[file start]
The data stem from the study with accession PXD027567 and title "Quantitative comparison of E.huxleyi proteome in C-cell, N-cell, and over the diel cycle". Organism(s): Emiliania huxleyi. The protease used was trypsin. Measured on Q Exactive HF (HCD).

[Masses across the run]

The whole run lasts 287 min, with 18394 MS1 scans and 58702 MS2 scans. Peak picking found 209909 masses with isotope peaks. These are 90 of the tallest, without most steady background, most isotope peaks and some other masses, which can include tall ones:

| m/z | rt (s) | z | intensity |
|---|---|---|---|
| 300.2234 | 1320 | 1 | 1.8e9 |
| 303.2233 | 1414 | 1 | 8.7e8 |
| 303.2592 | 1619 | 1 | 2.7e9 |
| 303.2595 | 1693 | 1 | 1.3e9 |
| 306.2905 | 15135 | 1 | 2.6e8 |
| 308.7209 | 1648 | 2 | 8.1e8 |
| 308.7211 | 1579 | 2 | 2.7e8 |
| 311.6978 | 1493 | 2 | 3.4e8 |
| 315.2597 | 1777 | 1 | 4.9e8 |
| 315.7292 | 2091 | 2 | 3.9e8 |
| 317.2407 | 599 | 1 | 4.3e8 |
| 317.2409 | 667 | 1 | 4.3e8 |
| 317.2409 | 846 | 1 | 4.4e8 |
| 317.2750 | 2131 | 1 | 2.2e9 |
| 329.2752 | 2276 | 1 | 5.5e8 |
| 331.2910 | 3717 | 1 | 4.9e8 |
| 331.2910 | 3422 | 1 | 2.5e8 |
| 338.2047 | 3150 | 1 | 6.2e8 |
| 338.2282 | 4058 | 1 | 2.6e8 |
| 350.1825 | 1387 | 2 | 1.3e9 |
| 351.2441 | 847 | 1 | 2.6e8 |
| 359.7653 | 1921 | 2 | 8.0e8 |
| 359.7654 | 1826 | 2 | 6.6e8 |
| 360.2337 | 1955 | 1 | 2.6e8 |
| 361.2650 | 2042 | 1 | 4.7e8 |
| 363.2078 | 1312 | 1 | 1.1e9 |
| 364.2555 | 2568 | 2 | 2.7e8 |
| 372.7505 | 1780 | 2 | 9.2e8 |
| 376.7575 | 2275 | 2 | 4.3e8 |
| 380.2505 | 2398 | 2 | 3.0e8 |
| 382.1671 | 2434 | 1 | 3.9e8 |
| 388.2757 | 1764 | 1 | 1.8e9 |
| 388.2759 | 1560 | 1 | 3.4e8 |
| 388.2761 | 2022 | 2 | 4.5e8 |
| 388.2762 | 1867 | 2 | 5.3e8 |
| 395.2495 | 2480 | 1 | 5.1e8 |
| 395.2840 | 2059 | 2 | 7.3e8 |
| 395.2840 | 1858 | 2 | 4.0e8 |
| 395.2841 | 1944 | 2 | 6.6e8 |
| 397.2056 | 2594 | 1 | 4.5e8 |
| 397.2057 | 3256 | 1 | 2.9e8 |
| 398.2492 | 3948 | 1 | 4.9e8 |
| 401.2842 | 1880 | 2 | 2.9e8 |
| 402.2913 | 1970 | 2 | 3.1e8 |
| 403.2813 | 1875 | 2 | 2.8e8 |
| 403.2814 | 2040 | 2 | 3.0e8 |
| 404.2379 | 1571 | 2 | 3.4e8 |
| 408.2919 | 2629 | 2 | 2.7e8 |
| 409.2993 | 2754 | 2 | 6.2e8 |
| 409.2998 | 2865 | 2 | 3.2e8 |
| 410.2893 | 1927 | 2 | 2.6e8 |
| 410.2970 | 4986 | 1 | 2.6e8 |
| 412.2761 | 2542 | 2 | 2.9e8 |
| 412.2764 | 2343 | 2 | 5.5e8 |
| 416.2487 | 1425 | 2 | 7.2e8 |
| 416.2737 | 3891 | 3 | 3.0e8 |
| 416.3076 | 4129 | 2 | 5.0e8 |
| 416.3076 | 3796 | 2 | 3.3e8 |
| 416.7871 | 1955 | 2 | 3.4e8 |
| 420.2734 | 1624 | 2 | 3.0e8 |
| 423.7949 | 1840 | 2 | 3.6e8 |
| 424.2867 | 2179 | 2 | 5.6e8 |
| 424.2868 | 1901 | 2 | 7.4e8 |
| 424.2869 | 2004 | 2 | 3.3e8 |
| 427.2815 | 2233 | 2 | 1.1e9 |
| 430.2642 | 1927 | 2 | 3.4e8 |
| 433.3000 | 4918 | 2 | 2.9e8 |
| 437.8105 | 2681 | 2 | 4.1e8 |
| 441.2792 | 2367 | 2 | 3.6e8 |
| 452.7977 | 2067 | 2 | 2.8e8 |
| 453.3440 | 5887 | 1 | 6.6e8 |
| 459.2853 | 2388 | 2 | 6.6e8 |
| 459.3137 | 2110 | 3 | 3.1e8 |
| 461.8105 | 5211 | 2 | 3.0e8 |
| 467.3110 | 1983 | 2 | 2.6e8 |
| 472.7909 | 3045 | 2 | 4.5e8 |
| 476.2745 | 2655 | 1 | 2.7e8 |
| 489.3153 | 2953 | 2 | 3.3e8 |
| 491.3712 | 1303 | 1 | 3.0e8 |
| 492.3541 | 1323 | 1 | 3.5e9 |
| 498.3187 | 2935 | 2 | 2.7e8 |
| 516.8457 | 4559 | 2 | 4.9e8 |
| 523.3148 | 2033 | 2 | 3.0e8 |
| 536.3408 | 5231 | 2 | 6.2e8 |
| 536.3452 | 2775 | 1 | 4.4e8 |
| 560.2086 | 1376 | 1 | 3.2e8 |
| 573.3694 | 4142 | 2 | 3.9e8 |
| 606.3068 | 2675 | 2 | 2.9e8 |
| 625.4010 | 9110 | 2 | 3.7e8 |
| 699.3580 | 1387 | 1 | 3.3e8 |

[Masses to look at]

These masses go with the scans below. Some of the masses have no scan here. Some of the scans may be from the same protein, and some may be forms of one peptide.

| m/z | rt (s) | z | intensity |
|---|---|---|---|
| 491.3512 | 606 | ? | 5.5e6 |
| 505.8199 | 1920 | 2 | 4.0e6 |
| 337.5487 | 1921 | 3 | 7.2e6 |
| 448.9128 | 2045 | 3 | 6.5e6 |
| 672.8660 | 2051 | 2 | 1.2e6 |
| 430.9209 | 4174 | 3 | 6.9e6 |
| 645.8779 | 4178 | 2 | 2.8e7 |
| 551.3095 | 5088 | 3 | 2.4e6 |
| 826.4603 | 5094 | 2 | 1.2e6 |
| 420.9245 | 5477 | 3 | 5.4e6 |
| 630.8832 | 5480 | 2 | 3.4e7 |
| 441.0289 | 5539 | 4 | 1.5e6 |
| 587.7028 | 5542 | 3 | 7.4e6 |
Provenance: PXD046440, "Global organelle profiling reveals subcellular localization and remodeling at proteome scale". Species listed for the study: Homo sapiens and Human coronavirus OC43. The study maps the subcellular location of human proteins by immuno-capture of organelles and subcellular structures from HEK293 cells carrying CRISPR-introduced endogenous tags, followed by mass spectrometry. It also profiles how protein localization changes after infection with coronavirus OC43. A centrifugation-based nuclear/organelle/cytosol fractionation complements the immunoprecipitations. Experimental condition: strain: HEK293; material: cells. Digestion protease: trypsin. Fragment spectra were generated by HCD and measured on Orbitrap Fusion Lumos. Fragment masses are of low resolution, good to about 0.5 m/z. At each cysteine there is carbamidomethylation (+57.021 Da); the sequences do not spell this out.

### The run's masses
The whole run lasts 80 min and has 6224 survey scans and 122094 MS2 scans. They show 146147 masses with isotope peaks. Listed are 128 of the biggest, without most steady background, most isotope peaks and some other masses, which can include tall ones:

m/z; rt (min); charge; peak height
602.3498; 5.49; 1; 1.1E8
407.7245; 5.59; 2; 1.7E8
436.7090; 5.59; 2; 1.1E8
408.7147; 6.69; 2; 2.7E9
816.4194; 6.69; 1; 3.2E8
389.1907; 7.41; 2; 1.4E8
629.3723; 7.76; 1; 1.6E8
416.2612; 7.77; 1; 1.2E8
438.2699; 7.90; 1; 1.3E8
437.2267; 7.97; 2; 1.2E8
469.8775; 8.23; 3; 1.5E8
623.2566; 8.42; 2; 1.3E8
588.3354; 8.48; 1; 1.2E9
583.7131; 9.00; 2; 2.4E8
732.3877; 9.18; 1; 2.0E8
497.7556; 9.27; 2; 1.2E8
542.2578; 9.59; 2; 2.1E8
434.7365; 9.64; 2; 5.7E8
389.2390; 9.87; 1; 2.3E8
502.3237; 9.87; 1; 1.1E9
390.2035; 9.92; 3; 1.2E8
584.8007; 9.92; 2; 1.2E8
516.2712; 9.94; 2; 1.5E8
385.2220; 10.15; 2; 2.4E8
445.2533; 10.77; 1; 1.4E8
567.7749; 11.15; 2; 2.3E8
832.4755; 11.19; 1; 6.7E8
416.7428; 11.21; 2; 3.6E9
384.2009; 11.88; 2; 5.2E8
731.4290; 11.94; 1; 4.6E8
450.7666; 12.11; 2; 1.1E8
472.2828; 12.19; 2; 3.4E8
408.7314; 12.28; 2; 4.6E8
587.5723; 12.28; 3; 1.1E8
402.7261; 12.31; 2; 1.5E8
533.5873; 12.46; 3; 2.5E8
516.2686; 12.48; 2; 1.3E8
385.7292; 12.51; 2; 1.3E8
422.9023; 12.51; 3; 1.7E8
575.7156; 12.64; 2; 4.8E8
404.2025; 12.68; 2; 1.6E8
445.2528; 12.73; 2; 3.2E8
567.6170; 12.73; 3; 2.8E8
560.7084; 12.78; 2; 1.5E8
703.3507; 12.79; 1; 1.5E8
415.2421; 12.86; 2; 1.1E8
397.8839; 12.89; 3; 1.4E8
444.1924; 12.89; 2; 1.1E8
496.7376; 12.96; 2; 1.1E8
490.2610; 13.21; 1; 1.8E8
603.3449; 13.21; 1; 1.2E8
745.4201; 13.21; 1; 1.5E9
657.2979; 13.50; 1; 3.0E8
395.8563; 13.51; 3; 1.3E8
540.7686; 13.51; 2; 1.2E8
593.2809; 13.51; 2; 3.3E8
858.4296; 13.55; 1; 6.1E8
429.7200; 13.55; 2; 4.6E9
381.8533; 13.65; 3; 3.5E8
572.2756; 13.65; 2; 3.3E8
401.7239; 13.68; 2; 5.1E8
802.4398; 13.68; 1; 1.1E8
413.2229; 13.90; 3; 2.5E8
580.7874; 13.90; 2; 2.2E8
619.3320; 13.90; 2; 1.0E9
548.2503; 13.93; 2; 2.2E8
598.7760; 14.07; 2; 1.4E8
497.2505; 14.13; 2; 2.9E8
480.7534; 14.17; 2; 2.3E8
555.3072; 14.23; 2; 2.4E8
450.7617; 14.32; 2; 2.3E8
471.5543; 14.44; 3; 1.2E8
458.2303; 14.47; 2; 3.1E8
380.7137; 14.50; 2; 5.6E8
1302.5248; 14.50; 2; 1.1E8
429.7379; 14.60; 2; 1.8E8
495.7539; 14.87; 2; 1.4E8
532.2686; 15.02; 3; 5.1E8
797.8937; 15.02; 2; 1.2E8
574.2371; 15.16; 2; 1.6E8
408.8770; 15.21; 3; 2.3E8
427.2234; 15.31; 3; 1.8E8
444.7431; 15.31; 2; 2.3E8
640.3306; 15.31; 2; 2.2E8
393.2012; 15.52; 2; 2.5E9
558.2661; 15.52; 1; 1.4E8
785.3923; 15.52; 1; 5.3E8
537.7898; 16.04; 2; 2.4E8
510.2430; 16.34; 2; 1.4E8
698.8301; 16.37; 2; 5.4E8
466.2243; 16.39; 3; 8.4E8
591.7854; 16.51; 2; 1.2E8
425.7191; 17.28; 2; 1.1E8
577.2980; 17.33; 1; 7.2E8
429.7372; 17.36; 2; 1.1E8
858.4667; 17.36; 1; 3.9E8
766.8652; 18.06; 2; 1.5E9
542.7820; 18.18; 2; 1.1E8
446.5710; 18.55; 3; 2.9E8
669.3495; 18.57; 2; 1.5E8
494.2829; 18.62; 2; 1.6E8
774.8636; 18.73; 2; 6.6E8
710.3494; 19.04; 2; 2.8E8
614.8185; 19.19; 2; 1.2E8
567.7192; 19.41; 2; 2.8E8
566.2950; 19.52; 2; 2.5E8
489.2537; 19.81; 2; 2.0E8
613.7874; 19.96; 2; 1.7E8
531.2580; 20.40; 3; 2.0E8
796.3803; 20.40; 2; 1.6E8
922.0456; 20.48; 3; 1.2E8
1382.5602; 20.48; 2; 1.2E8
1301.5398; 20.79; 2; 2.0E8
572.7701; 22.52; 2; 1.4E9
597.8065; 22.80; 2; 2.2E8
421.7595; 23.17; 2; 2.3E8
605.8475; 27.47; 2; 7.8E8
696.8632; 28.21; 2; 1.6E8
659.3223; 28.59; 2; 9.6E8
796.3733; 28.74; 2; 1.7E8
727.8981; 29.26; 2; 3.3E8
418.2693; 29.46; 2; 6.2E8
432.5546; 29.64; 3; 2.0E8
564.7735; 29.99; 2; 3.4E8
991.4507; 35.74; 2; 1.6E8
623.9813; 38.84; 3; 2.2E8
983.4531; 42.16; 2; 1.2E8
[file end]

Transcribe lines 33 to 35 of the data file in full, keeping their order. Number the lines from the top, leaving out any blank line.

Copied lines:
| 372.7505 | 1780 | 2 | 9.2e8 |
| 376.7575 | 2275 | 2 | 4.3e8 |
| 380.2505 | 2398 | 2 | 3.0e8 |